More Than Mending
Shenshan was mending clothes with a needle and thread. “What are you doing?” asked Dongshan
“How is that?”
“One stitch is like the next,” said Shenshan.
“We’ve been traveling together for twenty years, and you still talk like that! How can this be?” exclaimed Dongshan.
“How do you mend?” asked Shenshan.
“The whole earth is spewing flames,” said Dongshan.
~ The Record of Dongshan, 30
Working with friends on koans never ceases to take both of us in directions unexpected. Recently, I was sharing the above koan with a friend, as part of the regular curriculum. The whole earth is spewing flames. The koan seems appropriate, almost obvious, for the times, and I expected a good discussion of the wildfires and their impact in our lives. But kind of waving aside the main point of this foundational koan, she said, “Of course the whole earth is spewing flames. It always has been thus.” And we moved on.
Instead, she wanted to visit Shenshan’s mending; she questioned the notion that anything at all was worn, rent or torn. “Mending what? There is nothing to mend. It is just a word, “ she said. Then she shared a story from when she was a child. “One day, when I was little, I was looking at a table. But instead of calling it a table, I decided to call it a radio.” I laughed. “So from then on,” she said, that table was, for her, was “radio.” “Mending is just a name,” she added. “We can call it anything.” Mending is a table, mending is radio, a stitch.
In the world of Indra’s net, where every knot has a jewel of many facets which reflects the light of all other jewels, she seemed to be making two wonderful points. The first was: “not one thing is out of place.” The world is perfect and complete, just as it is, so how could we possibly fix it? There is nothing to mend. The second was, “before words.” Words, in Zen, are not that helpful; most of this note is just a bent finger pointing at the moon. If we are to demonstrate the truth of the universe, we must experience it directly. We must show, not tell. The first lines of the Tao Te Ching are: “The Tao that can be spoken of is not the true Tao; the Word that can be mentioned, is not the true word.”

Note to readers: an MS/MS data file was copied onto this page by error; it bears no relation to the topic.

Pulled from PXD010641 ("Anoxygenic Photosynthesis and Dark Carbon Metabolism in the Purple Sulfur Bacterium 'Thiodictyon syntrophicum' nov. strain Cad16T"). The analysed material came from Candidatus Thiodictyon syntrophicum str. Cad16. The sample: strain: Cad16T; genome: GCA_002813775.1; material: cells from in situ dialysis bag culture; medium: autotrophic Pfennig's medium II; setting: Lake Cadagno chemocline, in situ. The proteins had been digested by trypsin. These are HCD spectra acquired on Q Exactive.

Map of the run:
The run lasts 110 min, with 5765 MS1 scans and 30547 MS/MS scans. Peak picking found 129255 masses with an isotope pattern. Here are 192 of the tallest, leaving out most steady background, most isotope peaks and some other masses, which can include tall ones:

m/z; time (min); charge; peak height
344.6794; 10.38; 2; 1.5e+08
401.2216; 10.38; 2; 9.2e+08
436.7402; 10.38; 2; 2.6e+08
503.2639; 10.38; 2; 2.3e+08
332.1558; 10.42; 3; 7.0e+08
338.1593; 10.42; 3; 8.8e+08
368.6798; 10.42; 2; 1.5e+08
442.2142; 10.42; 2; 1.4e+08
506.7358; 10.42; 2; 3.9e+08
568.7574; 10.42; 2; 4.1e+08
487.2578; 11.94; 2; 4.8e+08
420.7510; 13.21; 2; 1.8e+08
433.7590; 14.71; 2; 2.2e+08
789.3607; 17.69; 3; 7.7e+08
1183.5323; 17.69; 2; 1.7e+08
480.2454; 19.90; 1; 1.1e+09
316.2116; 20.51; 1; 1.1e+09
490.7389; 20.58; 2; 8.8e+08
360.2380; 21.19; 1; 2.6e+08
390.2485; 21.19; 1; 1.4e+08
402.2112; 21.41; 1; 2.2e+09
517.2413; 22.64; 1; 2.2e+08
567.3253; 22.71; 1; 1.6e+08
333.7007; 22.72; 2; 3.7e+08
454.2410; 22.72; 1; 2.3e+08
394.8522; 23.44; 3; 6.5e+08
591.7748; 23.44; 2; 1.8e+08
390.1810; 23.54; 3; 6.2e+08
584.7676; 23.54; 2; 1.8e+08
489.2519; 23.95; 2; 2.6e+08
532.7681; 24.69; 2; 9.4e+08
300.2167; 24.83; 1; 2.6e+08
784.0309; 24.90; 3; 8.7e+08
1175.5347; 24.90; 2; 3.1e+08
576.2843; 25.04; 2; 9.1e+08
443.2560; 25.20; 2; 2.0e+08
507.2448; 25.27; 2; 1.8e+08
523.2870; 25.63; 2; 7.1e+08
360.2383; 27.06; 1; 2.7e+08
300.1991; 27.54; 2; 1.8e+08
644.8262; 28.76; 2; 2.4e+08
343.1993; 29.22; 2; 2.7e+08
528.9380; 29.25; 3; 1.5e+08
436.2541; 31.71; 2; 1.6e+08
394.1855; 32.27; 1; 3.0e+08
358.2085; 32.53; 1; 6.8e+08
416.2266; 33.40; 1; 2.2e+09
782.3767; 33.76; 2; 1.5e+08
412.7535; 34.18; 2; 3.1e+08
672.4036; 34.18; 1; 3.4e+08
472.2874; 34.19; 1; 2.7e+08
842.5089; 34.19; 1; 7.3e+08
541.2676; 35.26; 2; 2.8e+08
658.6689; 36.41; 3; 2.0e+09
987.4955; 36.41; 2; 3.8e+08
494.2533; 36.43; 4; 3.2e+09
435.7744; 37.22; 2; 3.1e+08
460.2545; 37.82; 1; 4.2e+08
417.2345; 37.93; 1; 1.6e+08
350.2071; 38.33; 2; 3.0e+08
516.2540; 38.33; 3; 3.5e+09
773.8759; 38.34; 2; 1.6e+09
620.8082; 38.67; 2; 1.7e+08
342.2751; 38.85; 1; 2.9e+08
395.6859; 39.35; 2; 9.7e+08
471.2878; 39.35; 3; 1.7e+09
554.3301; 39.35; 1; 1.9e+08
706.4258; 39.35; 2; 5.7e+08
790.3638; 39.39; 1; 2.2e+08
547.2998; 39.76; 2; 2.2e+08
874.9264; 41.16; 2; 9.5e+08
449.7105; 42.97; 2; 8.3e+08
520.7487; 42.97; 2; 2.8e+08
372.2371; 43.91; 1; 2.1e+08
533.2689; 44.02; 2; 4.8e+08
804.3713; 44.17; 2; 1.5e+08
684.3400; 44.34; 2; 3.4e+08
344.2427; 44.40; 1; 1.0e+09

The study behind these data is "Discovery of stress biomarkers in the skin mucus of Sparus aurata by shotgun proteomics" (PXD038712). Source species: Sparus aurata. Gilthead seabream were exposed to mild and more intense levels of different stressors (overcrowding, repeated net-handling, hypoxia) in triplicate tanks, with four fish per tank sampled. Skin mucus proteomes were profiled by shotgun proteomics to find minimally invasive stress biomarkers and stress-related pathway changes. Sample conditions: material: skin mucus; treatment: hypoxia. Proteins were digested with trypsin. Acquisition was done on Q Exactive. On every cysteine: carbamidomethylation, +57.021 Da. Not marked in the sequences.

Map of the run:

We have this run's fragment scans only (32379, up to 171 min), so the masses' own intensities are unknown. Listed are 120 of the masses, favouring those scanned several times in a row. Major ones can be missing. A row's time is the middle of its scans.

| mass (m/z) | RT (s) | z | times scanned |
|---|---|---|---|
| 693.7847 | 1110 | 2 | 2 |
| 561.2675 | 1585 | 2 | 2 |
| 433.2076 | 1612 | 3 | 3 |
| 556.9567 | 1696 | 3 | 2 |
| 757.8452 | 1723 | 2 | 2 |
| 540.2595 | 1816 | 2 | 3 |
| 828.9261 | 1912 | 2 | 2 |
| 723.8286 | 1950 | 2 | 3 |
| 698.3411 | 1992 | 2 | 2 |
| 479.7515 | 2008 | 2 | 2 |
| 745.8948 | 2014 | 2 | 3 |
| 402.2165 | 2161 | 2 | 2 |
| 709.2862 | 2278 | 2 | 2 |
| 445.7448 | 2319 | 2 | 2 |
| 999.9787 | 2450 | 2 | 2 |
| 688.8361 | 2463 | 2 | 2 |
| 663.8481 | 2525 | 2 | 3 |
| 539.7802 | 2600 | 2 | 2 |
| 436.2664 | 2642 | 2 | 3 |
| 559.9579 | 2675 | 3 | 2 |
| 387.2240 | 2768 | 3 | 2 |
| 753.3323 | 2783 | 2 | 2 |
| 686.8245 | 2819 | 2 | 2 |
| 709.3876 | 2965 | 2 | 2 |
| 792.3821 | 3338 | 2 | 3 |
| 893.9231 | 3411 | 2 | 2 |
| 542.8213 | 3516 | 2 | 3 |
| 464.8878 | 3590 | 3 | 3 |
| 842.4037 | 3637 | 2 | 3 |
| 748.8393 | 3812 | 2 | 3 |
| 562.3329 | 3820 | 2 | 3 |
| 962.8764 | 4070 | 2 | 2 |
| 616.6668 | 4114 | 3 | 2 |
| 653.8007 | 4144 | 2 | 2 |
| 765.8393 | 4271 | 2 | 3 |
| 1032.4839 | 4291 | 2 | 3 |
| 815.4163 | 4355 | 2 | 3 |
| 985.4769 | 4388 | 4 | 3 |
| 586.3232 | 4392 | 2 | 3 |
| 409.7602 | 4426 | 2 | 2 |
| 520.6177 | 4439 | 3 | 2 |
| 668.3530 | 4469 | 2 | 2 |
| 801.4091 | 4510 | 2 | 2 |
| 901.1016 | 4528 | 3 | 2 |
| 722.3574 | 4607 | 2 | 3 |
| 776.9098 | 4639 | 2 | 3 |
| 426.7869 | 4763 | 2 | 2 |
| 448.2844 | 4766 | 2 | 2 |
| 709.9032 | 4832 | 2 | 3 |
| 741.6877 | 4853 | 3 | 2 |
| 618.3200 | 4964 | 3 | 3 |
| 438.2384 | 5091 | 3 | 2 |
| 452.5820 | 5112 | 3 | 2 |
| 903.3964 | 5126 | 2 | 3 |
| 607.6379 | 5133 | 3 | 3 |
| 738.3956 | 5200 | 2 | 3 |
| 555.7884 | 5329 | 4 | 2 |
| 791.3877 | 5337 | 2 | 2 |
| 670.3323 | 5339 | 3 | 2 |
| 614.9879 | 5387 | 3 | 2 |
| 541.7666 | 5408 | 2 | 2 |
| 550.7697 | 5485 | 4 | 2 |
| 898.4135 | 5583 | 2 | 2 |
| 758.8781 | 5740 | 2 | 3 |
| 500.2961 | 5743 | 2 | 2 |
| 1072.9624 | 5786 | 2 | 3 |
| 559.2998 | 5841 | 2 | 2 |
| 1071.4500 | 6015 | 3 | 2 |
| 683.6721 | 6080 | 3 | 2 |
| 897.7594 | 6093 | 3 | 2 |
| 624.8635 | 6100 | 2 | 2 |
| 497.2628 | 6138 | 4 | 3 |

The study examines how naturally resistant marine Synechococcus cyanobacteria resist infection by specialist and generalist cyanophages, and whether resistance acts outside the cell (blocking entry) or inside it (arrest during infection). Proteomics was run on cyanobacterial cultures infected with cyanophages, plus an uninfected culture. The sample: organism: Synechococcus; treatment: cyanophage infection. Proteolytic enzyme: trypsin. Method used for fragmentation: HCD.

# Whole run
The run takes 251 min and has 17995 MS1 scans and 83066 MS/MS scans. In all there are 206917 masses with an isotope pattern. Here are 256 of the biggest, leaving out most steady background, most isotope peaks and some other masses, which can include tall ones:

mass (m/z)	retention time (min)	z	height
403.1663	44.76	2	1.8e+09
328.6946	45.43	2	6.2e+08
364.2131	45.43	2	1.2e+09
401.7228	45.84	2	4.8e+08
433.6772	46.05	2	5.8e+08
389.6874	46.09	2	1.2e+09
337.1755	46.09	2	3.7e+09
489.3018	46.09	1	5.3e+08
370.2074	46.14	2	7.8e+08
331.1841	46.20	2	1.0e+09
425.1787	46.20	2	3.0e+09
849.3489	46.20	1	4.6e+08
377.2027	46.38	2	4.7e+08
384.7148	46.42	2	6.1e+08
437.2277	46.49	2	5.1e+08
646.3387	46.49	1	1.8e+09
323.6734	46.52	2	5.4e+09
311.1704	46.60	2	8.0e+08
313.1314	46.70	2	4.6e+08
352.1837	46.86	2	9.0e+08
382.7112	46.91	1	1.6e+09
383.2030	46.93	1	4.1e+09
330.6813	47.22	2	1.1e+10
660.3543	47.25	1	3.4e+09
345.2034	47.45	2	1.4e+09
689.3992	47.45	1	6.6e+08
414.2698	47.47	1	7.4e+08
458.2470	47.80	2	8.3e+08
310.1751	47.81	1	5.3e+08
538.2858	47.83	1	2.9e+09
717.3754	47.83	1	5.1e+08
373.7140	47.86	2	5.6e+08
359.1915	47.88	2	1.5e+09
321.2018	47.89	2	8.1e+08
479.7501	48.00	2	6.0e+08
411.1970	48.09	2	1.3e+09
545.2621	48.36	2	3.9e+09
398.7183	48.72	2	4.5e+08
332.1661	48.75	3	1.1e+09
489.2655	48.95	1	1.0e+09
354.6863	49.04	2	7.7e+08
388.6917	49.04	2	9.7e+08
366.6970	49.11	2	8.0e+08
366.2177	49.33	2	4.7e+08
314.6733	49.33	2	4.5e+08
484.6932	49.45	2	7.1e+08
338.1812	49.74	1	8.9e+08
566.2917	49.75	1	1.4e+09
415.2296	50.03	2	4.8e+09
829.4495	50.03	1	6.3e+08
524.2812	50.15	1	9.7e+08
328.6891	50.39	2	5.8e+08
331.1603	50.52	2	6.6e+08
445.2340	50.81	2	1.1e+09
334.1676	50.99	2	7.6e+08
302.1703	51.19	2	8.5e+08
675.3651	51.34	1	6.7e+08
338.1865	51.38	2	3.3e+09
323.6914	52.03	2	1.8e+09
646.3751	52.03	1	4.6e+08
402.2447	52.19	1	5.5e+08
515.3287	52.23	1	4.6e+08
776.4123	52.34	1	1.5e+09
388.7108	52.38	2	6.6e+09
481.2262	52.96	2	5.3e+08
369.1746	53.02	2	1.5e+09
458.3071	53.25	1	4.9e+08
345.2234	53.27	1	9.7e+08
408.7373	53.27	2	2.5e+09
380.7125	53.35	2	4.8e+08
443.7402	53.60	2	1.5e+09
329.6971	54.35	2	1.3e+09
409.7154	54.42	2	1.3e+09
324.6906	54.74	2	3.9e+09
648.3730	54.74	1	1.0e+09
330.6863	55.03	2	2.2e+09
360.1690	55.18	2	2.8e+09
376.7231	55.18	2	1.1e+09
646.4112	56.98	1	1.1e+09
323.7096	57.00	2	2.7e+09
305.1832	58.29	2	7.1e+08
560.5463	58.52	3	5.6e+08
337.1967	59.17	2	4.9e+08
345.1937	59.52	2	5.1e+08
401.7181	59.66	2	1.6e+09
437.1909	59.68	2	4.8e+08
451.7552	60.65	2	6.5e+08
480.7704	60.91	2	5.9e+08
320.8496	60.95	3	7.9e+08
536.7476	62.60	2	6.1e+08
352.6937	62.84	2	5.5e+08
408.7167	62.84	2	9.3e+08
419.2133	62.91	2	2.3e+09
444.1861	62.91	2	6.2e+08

Fundamentally, all things are unnamed until we attach ideas to them. And in putting a name on things, we diminish their possibilities. Only in a world before names may a table become a radio.
Then my friend seemed to head off on another direction: “I want to have a conversation about kensho (seeing the nature).” I could see that Dongshan had lit a match. Talking about “enlightenment” as a “thing”, as something outside of her everyday life, made her very anxious. Smoke clouds begin to gather. She said of the confusion, “I wrote and rewrote many emails about it, but did not send them…I could not sleep.” I began to see Dongshan’s flames usher forth.